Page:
Awareness is the only way to go.
Two days ago, I published a post under the title of Reflections on pain and peace. The pain aspect was as a result of a shocking photograph of a rhino that had been slaughtered for its horn.
Subsequent to that piece coming out there has been more information that I wanted to cover.
I had an email from Avaaz that needed circulating:
Thanks for joining the campaign to protect the world’s rhinos. To win this campaign, we urgently need to build a massive outcry — every voice who joins us makes a difference!
Help spread the word by sending the email below to friends and family, and post this link on your Facebook wall.
Thanks again for your help,
The Avaaz team
The rhino is being hunted into extinction and could disappear forever unless we act now. Shocking new statistics show 440 rhinos were brutally killed last year in South Africa alone — a massive increase on five years ago when just 13 had their horns hacked off. European nations could lead the world to a new plan to save these amazing creatures but they need to hear from us first!
Fueling this devastation is a huge spike in demand for rhino horns, used for bogus cancer cures, hangover remedies and good luck charms in China and Vietnam. Protests from South Africa have so far been ignored by the authorities, but Europe has the power to change this by calling for a ban on all rhino trade — from anywhere, to anywhere — when countries meet at the next crucial international wildlife trade summit in July.
The situation is so dire that the threat has even spread into British zoos who are on red-alert for rhino killing gangs! Let’s raise a giant outcry and urge Europe to push for new protections to save rhinos from extinction. When we reach 100,000 signers, our call will be delivered in Brussels, the decision-making heart of Europe, with a crash of cardboard rhinos. Every 50,000 signatures will add a rhino to the crash — bringing the size of our movement right to the door of EU delegates as they decide their position. Sign the petition below then forward this email widely:
So far this year one rhino has been killed every day in South Africa, home to at least 80% of the world’s remaining wild rhinos. Horns now have a street value of over $65,000 a kilo — more expensive than gold or platinum. The South African Environment Minister has pledged to take action by putting 150 extra wardens and even an electric fence along the Mozambique border to try and stem the attacks — but the scale of the threat is so severe that global action is required.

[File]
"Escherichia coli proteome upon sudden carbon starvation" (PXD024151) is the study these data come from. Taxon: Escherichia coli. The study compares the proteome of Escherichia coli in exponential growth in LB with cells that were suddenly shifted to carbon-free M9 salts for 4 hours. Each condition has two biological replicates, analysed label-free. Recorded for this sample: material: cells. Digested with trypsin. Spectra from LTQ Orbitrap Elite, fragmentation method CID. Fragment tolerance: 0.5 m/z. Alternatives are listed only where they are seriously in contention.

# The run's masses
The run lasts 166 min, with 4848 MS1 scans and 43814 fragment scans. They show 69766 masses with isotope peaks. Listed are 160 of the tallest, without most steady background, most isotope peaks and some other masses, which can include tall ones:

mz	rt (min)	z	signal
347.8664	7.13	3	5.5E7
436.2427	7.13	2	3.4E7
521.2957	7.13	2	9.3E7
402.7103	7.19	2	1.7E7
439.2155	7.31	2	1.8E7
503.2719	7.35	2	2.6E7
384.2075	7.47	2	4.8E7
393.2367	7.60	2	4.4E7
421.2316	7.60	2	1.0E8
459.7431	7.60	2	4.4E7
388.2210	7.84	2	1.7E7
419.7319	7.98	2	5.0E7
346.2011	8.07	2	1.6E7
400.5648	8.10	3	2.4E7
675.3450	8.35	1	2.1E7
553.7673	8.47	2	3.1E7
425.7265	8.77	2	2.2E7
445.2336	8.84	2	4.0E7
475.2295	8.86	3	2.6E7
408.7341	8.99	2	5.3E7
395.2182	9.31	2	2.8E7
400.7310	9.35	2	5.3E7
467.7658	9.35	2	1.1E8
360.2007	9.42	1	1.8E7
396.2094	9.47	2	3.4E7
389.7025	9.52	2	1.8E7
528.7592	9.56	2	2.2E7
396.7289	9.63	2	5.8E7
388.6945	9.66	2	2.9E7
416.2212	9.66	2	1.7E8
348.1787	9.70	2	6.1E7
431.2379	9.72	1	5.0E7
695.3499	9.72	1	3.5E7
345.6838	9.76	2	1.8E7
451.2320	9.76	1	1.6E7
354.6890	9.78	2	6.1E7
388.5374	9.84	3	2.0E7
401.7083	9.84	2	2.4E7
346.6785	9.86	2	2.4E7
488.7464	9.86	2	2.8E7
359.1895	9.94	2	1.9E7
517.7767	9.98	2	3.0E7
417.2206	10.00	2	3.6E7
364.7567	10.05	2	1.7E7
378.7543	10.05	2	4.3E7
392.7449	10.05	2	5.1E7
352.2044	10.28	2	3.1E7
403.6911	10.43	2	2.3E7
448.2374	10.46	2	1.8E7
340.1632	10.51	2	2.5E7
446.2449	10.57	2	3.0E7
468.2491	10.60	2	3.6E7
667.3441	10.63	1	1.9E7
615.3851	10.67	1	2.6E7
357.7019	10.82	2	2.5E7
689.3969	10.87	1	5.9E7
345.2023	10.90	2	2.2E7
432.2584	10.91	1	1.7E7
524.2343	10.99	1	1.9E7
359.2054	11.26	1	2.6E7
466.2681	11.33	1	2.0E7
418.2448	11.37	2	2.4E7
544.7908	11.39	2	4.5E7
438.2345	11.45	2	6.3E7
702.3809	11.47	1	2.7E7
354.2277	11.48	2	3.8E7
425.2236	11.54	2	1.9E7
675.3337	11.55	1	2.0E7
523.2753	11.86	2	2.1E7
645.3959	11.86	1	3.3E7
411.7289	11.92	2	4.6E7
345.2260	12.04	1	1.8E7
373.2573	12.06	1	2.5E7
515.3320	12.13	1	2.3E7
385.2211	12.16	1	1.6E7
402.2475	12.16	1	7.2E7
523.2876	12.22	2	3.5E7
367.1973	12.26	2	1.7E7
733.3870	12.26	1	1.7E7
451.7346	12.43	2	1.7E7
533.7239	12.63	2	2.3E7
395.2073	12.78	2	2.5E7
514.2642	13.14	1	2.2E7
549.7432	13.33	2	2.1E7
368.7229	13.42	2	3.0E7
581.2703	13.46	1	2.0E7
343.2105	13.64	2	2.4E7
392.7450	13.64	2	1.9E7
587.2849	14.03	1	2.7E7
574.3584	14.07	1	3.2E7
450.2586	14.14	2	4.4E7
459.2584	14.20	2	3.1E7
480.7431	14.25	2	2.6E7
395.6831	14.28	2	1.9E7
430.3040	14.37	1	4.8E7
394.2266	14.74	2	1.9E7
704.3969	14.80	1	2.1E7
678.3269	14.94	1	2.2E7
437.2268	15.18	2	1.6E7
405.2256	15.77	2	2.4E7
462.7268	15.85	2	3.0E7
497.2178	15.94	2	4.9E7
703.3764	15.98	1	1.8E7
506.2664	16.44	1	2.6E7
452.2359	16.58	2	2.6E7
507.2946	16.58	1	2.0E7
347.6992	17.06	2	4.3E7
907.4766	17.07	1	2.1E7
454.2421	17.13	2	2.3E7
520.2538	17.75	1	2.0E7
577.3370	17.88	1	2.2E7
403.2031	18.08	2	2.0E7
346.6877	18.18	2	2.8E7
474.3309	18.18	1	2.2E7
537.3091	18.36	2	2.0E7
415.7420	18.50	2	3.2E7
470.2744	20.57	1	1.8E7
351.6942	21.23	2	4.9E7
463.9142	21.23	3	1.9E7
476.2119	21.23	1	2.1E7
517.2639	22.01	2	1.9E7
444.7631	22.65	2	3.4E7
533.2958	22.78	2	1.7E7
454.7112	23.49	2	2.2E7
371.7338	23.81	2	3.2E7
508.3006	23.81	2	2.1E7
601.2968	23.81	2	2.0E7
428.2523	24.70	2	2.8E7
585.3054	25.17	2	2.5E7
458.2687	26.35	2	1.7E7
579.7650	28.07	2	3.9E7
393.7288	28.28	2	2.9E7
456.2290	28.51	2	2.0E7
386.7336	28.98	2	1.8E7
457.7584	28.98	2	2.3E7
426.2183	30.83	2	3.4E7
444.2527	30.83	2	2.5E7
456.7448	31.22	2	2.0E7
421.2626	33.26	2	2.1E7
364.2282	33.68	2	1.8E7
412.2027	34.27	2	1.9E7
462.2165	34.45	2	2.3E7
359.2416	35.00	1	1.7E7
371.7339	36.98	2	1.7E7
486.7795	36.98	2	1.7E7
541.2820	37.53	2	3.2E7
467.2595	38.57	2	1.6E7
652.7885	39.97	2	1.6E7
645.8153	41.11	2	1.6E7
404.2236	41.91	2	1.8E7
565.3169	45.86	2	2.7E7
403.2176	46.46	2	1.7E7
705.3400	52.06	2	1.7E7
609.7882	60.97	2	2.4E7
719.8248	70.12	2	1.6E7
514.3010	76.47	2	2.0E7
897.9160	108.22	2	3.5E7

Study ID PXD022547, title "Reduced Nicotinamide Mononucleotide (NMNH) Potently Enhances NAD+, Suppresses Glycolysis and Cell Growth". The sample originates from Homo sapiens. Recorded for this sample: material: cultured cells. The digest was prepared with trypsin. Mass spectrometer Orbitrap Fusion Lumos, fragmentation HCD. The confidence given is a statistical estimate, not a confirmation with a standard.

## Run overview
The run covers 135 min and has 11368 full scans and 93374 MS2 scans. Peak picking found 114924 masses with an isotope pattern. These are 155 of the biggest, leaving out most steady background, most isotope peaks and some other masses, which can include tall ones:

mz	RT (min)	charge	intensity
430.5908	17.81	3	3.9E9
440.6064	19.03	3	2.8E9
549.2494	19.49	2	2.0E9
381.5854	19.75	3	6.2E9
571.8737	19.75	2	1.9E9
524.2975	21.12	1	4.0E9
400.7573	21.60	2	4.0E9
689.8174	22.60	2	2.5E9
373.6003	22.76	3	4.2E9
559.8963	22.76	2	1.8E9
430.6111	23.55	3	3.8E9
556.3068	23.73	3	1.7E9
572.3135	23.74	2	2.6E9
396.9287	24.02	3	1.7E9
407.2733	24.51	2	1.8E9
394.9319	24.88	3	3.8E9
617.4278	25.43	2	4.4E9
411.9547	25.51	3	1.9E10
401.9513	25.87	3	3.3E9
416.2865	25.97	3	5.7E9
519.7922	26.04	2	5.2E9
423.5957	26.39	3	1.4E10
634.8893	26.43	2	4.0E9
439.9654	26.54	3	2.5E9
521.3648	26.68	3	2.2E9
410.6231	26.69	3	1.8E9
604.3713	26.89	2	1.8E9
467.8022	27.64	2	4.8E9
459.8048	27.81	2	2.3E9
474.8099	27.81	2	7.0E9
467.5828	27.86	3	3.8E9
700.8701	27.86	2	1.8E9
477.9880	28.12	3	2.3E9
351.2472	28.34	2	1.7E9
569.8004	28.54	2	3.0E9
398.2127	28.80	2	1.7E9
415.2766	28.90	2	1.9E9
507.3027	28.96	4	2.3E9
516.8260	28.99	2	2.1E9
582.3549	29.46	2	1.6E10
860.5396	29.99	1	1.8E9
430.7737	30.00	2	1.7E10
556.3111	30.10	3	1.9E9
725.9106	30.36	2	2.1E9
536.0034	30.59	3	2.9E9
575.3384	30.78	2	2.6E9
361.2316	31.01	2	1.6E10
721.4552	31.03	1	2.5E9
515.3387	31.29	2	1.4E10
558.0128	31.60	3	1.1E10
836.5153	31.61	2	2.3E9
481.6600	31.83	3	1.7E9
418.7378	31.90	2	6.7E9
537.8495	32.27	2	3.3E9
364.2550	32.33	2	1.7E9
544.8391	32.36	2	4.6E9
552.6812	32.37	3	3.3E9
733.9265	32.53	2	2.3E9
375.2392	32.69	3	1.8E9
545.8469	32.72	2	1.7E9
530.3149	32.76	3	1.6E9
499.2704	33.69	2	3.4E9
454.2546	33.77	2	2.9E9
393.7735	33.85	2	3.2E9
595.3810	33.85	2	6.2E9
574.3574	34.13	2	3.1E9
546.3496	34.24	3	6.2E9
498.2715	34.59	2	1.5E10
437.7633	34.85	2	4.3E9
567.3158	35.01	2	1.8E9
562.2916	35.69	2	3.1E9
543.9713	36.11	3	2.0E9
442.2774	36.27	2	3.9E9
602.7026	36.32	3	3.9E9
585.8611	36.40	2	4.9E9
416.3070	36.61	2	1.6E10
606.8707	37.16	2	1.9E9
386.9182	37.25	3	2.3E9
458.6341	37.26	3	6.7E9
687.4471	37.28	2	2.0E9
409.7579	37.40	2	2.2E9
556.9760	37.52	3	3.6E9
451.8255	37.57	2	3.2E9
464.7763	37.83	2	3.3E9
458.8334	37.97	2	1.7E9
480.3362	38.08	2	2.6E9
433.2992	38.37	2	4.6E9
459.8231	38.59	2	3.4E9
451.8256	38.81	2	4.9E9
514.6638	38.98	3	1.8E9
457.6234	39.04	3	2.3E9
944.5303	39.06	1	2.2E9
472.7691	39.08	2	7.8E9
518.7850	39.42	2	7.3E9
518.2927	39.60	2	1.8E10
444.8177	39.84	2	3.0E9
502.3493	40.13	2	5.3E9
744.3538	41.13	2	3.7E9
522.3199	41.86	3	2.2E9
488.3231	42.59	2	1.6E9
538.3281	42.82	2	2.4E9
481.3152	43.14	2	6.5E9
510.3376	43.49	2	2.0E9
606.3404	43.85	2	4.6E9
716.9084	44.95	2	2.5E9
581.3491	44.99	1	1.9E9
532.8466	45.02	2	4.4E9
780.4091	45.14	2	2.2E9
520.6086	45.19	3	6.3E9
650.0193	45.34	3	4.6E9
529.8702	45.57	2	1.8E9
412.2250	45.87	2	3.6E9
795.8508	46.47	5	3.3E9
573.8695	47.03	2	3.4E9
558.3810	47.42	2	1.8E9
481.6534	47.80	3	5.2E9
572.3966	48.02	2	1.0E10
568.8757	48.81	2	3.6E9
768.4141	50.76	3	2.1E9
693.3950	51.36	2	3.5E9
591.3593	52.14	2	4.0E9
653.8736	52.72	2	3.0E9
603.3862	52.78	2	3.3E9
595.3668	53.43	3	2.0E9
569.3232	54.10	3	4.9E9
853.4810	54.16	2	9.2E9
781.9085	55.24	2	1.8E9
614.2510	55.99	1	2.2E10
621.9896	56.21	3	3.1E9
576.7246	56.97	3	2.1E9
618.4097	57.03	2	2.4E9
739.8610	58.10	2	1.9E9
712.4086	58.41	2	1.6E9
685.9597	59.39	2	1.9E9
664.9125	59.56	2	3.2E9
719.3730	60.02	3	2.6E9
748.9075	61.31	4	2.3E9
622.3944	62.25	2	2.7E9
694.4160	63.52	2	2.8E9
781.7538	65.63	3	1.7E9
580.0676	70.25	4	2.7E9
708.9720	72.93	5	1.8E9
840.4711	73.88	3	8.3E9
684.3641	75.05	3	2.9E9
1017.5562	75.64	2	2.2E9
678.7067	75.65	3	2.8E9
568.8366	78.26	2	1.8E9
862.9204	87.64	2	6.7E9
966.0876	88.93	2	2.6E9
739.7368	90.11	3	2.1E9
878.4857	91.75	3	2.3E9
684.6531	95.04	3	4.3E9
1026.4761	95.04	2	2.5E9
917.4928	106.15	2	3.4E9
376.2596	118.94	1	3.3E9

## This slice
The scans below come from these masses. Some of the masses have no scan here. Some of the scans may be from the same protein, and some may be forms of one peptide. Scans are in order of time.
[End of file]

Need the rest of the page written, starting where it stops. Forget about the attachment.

Unless we act today we may lose this magnificent and ancient animal species permanently. Some Chinese are loudly lobbying for the trade in horn to be relaxed, but banning the trade in all rhinos will silence them. With the EU’s leadership, we can bring these international gangsters to justice, put the poachers in prison, and push for public awareness programmes in key Asian countries — and end this horn horror show for good.
In the next few weeks, the EU will be setting its agenda for the next big global meeting in just a few months — our best chance of turning the tide against the slaughter. We know that rhinos will be on their agenda, but only our pressure can ensure they challenge the problem at its source. Let’s build a giant outcry and deliver it in a spectacular fashion — sign now and together we can stop the slaughter across Africa:
In 2010, Avaaz’s actions helped to stop the elephant ivory trade from exploding. In 2012, we can do the same for the rhino. When we speak out together, we can change the world — last year was the worst year ever for the rhino, but this can be the year when we win.
Iain, Sam, Maria Paz, Emma, Ricken and the whole Avaaz team
Few Rhinos Survive Outside Protected Areas (WWF)
South Africa record for rhino poaching deaths (BBC)
‘Cure for cancer’ rumour killed off Vietnam’s rhinos (The Guardian)
British Zoos on Alert as Rhino Poaching Hits the UK (International Business Times)
Then as a reminder that sitting on our hands and doing nothing must be resisted, Chris sent me this link to a recent item in the British Telegraph newspaper, from which I include these portions:
Last rhinos in Mozambique killed by poachers
The last known rhinoceroses in Mozambique have been wiped out by poachers apparently working in cahoots with the game rangers responsible for protecting them, it has emerged
7:46PM BST 30 Apr 2013
The 15 threatened animals were shot dead for their horns last month in the Mozambican part of Great Limpopo Transfrontier Park, which also covers South Africa and Zimbabwe.
They were thought to be the last of an estimated 300 that roamed through the special conservation area when it was established as “the world’s greatest animal kingdom” in a treaty signed by the three countries’ then presidents in 2002.
Aislinn Laing finishes off her report, by writing:
Dr Jo Shaw, from the World Wide Fund for Nature, said the rhinoceroses had probably crossed into Mozambique from Kruger.
Whereas killing a rhino in South Africa can attract stricter punishments than killing a person, in Mozambique offenders generally escape with a fine if they are prosecuted at all.
“Rhinos being killed in Kruger are mostly by Mozambican poachers who then move the horns out through their airports and seaports,” she said. “With huge governance and corruption issues in Mozambique, it’s a huge challenge.”
Boy, do we have so much to learn from dogs!